A few moments after, Ali again entered the room, carrying on ids shoulders two or three muskets of the same calibre, and a basket full of cartridges. Pascal Bruno opened all the windows, that he might be able to face in any direction, and Ali, taking a musket in his hand, was about to place himself at one of them.
"No, my boy," said Pascal, in an affectionate and parental tone of voice, "that is no one's duty but mine; I have no wish to attach your fate to mine; I do not wish to drag you into the surf along with me; you are young; nothing, as yet, has removed your life out of the beaten track; take my advice, continue to live like the rest of the world."
"Father," replied the youth, with his gentle voice, "why do you not wish me to defend you as Lionna did? You know I have none to look to but you in the world, and that, if you die, I must die with you!"
"No, Ali," said Bruno, "if I die, I shall perhaps leave behind me some mysterious and terrible mission to be accomplished, which I can trust to no one but my child; my boy, therefore, must live to do what his father commands him."
"It is right," said Ali; "the father is the master, and the child must obey."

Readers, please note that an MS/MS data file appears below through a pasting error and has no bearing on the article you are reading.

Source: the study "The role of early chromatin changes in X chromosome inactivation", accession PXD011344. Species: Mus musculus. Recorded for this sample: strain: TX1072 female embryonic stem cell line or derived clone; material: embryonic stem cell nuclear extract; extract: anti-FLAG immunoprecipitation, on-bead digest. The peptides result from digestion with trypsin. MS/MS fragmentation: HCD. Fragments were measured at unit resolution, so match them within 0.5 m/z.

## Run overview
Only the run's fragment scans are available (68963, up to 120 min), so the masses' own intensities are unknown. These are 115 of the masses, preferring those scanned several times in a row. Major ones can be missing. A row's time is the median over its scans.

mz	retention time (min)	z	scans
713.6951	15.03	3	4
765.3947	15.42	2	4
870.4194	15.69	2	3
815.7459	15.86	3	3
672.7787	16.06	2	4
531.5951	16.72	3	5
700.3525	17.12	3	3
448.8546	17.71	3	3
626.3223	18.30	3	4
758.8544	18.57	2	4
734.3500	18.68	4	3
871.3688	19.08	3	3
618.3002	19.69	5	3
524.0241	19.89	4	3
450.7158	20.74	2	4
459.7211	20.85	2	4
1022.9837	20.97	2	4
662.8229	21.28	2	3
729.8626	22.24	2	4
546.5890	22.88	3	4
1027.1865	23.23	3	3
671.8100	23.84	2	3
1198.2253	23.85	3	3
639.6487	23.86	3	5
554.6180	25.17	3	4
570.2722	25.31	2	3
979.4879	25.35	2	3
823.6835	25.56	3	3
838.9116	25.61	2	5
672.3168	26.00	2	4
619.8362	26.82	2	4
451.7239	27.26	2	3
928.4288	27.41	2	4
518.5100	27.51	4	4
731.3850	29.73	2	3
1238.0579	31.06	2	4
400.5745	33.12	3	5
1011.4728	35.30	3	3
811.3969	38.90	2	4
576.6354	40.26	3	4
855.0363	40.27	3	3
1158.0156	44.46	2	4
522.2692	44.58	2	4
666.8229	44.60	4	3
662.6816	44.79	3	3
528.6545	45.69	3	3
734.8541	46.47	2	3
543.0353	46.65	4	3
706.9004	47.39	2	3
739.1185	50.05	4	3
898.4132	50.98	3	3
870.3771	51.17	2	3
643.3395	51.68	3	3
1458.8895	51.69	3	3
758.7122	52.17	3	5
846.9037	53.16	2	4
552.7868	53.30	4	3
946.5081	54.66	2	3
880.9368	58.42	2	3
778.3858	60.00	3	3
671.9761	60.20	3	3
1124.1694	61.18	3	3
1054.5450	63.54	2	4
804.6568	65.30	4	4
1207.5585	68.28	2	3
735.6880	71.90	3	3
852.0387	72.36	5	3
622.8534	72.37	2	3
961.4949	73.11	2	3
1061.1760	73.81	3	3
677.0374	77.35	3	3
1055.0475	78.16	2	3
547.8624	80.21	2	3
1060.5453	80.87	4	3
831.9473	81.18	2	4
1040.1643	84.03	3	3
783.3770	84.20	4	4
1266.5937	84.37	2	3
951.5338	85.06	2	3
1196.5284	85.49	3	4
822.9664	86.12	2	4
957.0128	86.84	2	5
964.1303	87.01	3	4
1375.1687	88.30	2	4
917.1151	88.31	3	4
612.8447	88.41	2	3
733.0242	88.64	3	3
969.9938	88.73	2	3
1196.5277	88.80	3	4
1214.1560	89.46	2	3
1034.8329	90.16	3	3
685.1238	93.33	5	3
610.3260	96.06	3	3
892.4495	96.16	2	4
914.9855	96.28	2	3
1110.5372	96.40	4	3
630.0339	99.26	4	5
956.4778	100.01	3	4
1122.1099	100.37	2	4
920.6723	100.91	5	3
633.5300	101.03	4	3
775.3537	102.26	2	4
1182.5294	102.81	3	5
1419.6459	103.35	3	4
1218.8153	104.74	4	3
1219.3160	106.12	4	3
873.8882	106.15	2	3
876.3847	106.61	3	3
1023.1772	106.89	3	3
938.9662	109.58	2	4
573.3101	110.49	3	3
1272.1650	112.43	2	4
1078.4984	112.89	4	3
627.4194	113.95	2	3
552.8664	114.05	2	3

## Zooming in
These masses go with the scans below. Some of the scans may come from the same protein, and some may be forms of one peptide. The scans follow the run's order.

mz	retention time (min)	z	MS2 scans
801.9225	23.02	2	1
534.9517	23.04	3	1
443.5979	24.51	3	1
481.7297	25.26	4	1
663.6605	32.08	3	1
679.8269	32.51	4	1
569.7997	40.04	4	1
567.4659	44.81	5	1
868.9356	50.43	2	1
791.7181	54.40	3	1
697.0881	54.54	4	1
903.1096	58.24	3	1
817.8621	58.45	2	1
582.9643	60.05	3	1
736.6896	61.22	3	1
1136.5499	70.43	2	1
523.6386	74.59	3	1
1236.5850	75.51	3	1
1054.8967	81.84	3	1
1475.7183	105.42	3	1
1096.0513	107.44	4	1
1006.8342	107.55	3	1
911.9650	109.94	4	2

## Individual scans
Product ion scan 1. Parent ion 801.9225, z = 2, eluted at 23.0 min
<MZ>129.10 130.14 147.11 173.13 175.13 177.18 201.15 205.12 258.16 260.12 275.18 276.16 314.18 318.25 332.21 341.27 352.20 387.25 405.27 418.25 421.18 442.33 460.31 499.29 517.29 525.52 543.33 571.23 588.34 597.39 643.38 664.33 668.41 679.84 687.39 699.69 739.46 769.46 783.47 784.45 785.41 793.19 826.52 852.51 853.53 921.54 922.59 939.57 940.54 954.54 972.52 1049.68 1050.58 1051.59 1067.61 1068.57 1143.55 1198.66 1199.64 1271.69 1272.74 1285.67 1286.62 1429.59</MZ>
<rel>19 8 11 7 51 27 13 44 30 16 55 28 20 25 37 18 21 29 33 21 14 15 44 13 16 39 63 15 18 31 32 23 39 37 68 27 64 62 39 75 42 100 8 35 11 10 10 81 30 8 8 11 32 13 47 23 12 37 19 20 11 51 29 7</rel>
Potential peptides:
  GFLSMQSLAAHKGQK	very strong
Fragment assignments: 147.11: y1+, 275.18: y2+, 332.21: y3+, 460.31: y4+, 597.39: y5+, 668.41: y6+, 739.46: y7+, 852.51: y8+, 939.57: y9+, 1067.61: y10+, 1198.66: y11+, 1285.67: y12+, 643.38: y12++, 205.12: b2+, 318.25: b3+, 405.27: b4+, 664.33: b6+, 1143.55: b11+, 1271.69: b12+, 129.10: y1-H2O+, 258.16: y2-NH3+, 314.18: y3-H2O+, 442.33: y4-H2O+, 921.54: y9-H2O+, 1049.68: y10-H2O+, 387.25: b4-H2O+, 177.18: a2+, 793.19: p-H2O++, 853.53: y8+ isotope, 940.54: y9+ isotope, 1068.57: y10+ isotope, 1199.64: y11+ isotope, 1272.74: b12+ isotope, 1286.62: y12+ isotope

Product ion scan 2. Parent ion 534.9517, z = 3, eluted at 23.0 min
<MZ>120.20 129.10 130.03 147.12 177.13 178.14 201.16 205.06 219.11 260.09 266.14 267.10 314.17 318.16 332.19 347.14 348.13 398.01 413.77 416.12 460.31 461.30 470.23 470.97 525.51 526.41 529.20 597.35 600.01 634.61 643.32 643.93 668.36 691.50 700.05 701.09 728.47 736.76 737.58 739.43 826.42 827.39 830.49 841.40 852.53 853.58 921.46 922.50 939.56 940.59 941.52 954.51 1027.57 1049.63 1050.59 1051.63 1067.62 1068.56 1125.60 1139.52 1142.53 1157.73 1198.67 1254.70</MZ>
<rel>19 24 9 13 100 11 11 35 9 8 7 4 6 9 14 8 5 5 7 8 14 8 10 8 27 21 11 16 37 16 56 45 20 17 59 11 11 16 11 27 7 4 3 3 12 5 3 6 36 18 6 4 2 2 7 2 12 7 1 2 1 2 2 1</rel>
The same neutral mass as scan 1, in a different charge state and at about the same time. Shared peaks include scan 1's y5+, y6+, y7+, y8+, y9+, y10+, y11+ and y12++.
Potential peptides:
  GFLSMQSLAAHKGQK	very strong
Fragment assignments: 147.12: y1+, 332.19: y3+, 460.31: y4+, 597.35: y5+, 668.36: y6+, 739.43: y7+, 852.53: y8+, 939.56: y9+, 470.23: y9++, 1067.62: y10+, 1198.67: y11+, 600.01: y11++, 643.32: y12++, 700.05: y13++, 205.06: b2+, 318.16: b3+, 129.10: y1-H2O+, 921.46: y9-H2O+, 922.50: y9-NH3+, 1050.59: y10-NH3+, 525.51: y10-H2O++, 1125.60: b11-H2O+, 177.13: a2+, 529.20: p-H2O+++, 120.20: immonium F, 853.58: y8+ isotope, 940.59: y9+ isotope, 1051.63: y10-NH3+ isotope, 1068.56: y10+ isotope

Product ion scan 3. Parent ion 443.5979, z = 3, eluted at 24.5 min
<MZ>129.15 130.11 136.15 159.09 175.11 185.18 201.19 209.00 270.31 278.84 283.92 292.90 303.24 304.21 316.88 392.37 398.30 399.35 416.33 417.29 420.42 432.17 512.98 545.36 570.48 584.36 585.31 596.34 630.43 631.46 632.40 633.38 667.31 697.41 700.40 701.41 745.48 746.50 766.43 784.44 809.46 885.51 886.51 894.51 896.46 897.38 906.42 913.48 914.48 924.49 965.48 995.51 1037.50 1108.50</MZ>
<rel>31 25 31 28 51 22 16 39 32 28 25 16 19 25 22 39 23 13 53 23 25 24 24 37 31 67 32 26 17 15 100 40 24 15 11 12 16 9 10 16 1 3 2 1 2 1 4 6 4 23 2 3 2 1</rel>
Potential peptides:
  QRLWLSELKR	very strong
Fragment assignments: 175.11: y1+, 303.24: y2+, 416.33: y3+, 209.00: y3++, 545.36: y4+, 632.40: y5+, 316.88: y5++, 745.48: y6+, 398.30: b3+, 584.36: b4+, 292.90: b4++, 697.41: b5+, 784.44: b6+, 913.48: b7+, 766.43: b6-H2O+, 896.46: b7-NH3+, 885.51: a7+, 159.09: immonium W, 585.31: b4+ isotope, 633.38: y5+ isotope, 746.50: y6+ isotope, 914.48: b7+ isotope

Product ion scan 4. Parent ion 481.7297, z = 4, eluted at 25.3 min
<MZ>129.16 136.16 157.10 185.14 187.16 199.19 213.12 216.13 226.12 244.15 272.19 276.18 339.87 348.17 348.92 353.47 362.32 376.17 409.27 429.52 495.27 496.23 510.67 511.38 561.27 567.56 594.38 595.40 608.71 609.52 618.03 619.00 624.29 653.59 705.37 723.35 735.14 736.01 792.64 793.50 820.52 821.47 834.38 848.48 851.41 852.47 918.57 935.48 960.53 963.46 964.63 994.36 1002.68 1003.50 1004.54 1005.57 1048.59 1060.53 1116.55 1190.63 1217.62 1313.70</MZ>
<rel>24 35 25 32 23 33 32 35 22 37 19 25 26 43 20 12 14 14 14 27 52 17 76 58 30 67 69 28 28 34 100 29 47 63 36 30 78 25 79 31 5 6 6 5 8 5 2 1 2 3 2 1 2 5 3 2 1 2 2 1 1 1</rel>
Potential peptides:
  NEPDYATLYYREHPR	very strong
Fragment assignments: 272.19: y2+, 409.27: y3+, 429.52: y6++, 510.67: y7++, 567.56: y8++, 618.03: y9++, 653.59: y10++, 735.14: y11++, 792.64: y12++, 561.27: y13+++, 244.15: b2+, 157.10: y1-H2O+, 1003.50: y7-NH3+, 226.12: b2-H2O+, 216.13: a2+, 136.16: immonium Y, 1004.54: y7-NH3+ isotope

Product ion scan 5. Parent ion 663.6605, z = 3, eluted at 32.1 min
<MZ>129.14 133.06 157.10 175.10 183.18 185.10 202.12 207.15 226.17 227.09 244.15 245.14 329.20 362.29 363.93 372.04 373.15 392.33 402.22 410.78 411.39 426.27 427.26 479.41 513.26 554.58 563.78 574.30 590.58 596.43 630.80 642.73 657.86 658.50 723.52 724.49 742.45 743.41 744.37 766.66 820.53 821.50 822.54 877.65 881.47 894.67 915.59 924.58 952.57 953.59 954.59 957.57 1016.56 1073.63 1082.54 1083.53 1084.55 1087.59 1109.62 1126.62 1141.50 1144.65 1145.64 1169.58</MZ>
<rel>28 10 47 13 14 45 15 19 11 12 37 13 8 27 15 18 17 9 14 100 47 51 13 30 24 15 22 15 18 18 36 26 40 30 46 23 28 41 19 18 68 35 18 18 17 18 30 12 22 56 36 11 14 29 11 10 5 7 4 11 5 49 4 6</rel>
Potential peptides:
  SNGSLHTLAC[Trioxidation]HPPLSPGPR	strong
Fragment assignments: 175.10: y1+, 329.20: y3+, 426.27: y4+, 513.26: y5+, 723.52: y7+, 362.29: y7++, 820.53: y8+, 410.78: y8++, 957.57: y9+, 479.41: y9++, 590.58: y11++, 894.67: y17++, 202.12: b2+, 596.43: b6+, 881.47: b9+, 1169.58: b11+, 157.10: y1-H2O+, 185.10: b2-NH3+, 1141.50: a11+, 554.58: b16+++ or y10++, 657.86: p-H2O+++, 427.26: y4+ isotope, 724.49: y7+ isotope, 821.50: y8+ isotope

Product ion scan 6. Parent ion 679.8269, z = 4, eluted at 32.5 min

Ali seized Pascal's hand, and kissed it.
"Can I be of no service to you, father?" observed the lad.
"Yes; load the guns," said Bruno, and Ali addressed himself to the task,
"And what can I do?" said the Maltese, from the corner in which he had ensconced himself.
"You, captain? you shall have the task of carrying the flag of truce if it be needful."
At this instant Pascal Bruno saw the muskets of a second troop descending the mountain: they advanced in so direct a line towards the isolated olive-tree, at the foot of which lay the body of Placido, that it was evident it was the appointed place of rendezvous.
Those who marched first stumbled over the corpse. Upon this they formed a circle round it; but no one could recognise it, the teeth of Lionna had so much disfigured it; however, as it was at this olive-tree Placido had appointed a meeting, and as the body was at its foot, and no other living being in the neighbourhood, it was evident that the dead man was Placido himself.
The soldiers accordingly guessed that their plot had been discovered, and, consequently, that Bruno was on his guard; they, therefore, began to consider how they should act.
Pascal, standing at the window, watched all their movements; but the moon issuing suddenly from behind a cloud, a ray of light fell upon his figure, and one of the soldiers seeing him, pointed him out to his comrades.
"The bandit! the bandit!" was heard from all the troops, and a volley of shot was instantly poured in at the window.
A few of the balls flattened themselves against the wall, others whistled past the ears and over the head of the party at whom they were directed, and lodged in the mouldings of the ceiling.